Edited by Suiwah Leung, Ben Bingham and Matt Davies
Chapter 4: Finance, Trade and Development in East Asia: Opportunities for Mekong Economies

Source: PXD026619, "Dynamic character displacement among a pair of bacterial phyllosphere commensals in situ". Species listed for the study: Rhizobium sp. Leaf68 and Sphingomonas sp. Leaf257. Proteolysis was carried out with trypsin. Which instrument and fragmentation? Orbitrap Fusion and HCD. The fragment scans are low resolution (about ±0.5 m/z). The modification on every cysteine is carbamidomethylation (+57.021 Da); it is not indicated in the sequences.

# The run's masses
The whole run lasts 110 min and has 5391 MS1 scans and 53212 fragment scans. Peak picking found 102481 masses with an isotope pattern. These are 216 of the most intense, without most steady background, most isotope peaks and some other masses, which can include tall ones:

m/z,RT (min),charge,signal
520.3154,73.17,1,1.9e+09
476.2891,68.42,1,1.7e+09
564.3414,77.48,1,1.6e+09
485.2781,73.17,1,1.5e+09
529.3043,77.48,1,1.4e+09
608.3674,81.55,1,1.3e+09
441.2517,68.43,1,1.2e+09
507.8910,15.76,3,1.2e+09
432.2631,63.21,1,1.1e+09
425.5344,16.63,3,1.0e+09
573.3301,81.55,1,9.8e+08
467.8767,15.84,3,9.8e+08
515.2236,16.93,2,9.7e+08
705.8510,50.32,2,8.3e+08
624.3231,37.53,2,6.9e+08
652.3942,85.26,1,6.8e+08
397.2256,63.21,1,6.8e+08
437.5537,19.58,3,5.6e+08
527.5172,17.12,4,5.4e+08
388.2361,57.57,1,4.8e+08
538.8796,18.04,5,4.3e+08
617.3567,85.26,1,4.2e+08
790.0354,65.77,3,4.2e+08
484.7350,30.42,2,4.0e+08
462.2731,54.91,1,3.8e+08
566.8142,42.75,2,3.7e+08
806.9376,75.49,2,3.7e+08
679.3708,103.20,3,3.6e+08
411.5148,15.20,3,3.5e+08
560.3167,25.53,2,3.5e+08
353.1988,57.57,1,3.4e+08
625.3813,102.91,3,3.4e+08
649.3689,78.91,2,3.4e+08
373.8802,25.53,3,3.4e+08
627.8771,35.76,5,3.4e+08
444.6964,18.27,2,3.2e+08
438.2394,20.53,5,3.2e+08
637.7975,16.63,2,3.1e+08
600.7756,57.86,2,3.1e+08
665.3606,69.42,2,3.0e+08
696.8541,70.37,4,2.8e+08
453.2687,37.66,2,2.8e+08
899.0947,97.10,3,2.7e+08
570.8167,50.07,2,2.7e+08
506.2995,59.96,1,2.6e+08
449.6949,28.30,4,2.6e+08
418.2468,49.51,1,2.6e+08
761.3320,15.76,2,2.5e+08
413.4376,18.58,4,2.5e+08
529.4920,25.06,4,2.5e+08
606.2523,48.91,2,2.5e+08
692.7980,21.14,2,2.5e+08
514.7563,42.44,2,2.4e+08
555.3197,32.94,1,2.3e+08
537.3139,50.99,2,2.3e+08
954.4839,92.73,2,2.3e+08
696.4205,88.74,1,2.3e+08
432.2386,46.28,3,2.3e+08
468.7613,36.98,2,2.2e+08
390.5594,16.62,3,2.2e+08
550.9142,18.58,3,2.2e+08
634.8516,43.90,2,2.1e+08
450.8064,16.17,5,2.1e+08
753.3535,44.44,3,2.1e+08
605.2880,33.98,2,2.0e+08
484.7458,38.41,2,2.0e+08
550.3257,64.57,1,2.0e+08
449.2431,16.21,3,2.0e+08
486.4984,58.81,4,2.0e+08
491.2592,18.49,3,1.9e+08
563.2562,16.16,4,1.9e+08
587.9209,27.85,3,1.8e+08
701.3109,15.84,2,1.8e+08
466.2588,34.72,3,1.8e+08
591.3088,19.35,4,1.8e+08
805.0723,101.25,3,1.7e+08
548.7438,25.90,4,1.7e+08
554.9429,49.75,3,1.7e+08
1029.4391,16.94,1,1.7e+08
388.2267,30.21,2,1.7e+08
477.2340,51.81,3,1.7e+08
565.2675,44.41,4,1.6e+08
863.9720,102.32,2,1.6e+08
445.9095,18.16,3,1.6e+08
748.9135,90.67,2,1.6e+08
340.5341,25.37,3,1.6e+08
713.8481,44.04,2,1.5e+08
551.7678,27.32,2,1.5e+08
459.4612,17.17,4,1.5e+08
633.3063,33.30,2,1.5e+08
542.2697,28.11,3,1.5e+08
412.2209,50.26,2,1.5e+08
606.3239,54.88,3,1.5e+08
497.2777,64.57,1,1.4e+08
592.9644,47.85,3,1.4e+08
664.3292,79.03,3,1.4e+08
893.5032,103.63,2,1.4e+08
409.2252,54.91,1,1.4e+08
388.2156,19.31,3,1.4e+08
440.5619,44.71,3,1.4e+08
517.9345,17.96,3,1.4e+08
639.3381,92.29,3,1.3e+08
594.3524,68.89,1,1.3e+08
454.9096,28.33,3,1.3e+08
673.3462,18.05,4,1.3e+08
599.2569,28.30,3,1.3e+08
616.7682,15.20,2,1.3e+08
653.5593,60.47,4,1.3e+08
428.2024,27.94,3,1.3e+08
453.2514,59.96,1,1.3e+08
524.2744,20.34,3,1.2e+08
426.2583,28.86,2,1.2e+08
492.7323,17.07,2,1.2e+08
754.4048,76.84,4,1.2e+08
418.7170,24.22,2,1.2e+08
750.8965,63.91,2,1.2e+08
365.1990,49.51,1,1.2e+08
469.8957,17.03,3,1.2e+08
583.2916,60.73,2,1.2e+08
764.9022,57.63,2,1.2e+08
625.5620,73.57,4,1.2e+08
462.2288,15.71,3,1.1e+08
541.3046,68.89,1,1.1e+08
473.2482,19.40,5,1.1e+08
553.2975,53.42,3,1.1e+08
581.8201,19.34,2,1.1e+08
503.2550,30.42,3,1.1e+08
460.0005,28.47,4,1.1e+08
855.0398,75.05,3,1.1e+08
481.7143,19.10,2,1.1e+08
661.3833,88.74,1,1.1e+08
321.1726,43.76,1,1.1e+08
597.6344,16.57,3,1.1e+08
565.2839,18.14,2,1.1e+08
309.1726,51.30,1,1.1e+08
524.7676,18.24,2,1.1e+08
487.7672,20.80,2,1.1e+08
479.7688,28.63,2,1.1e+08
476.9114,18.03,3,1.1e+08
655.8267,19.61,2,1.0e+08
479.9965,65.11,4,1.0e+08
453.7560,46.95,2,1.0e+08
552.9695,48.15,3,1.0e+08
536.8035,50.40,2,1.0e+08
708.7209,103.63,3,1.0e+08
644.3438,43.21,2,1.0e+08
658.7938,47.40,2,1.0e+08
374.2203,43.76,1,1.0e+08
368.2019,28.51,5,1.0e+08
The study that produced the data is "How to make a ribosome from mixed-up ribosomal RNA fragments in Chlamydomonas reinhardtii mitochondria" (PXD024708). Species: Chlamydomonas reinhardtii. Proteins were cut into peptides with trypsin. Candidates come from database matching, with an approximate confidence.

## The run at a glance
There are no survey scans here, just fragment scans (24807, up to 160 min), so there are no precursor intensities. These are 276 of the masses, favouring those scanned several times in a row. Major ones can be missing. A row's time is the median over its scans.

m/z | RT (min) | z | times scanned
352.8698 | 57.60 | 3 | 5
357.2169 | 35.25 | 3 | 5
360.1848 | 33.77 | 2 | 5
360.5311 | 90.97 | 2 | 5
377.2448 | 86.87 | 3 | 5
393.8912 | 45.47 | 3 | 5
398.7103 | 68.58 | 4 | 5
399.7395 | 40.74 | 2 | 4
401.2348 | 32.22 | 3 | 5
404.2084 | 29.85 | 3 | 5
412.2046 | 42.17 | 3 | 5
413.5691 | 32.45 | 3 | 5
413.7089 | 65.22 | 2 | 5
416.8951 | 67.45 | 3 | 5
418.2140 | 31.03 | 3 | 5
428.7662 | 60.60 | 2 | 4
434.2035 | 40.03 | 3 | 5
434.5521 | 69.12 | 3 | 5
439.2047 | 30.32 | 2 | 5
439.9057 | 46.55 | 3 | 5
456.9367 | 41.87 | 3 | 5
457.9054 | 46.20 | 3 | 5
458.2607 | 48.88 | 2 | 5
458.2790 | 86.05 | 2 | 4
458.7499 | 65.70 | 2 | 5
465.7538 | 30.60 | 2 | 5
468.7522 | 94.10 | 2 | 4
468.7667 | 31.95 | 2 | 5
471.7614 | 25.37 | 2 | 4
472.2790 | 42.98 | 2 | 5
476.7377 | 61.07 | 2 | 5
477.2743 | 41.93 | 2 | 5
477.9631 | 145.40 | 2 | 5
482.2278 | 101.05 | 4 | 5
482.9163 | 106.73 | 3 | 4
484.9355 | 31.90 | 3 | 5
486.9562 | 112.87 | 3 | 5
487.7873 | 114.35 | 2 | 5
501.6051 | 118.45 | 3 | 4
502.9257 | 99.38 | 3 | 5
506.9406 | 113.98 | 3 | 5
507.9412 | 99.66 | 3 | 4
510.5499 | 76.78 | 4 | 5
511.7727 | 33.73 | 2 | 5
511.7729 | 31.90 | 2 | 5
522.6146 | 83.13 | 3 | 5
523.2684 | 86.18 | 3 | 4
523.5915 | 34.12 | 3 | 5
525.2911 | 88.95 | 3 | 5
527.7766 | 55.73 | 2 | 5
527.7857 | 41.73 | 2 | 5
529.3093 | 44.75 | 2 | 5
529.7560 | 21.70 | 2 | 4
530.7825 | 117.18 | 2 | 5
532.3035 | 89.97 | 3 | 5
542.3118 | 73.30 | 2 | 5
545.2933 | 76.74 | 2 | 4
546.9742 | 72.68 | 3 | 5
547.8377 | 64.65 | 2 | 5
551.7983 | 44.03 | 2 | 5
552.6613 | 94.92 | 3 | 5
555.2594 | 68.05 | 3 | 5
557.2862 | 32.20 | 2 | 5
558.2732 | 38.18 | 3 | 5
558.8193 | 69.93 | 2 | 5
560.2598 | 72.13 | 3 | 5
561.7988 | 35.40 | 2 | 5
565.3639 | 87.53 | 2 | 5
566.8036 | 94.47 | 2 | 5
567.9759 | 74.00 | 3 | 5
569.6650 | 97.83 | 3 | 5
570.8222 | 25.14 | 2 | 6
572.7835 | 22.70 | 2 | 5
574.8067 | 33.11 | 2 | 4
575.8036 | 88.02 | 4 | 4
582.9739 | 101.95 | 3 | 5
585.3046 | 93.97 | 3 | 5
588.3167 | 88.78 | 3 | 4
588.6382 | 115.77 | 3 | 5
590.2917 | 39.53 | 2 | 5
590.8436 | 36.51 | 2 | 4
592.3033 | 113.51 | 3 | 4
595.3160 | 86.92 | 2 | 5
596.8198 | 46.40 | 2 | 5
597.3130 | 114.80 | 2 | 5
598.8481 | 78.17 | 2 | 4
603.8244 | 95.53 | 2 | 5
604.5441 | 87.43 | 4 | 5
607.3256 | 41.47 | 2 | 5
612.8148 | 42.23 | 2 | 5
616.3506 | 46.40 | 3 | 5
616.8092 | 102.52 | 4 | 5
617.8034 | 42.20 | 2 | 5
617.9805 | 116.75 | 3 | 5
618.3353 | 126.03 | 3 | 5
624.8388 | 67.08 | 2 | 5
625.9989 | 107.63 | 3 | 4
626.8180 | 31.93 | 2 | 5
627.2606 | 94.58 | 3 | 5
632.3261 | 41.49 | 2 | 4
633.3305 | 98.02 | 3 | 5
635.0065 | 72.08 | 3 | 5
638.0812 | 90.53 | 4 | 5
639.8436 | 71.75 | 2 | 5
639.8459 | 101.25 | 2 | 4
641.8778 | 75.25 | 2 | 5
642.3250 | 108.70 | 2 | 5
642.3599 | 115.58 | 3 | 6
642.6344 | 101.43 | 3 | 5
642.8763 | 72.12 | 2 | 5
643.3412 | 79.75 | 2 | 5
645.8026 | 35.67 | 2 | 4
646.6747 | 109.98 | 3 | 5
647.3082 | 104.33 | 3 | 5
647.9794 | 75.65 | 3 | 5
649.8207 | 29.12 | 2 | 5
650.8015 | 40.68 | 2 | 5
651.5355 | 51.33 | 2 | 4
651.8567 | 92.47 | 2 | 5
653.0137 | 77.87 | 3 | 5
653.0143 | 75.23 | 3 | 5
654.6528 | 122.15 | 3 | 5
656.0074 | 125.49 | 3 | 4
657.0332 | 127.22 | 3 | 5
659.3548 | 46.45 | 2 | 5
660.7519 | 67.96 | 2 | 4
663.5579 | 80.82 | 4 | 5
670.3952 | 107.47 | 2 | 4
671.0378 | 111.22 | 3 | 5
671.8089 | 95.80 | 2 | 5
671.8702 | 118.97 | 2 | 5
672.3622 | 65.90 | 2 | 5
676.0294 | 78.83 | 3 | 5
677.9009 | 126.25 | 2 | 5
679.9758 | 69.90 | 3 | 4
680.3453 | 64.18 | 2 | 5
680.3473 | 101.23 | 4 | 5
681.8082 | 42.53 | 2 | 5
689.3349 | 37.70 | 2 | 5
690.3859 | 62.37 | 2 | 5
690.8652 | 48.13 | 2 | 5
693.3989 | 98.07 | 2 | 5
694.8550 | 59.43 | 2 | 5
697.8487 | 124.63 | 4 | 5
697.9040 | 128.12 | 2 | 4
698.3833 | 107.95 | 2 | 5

Suiwah Leung INTRODUCTION 1 Before the financial crisis in 1997 most East Asian countries relegated financial development to the policy back-burner. Even the early 1980s debt crisis, which sparked a spate of financial deregulation, left the conventional wisdom that finance followed and complemented trade unexamined. Government policies needed to focus only on export-led growth and financial development would follow. In the early days of the Japan-centred production network from the 1980s through to the mid-1990s, Japanese banks supported Japanese companies in financing trade in Taiwan, South Korea and the ASEAN 4 (Malaysia, Philippines, Thailand and Indonesia). Japanese bank finance was usually intermediated through domestic banks because of the latter’s superior local knowledge (Gill and Kharas 2007). Concurrently, central banks pursued exchange rate stability by pegging the region’s currencies to a US dollar-dominated basket (Frankel and Wei 1994). Hence, Asian banks managed the credit risk while Asian governments managed the exchange rate risk (Gill and Kharas 2007). The failure of this strategy became painfully apparent during the 1997 banking and currency crisis (the Asian financial crisis). The economic and political consequences of the crisis re-focused government attention on financial development. Reform concentrated on clearing non-performing loans, better managing the region’s accumulated international reserves and building sound securities markets. Consequently, the 2008 global financial crisis has had a relatively small impact on the region’s banking and financial sector, although the negative fallout in trade and the real economy has necessarily been larger (McGuire and Tarashev 2008). The wealth of theoretical and empirical...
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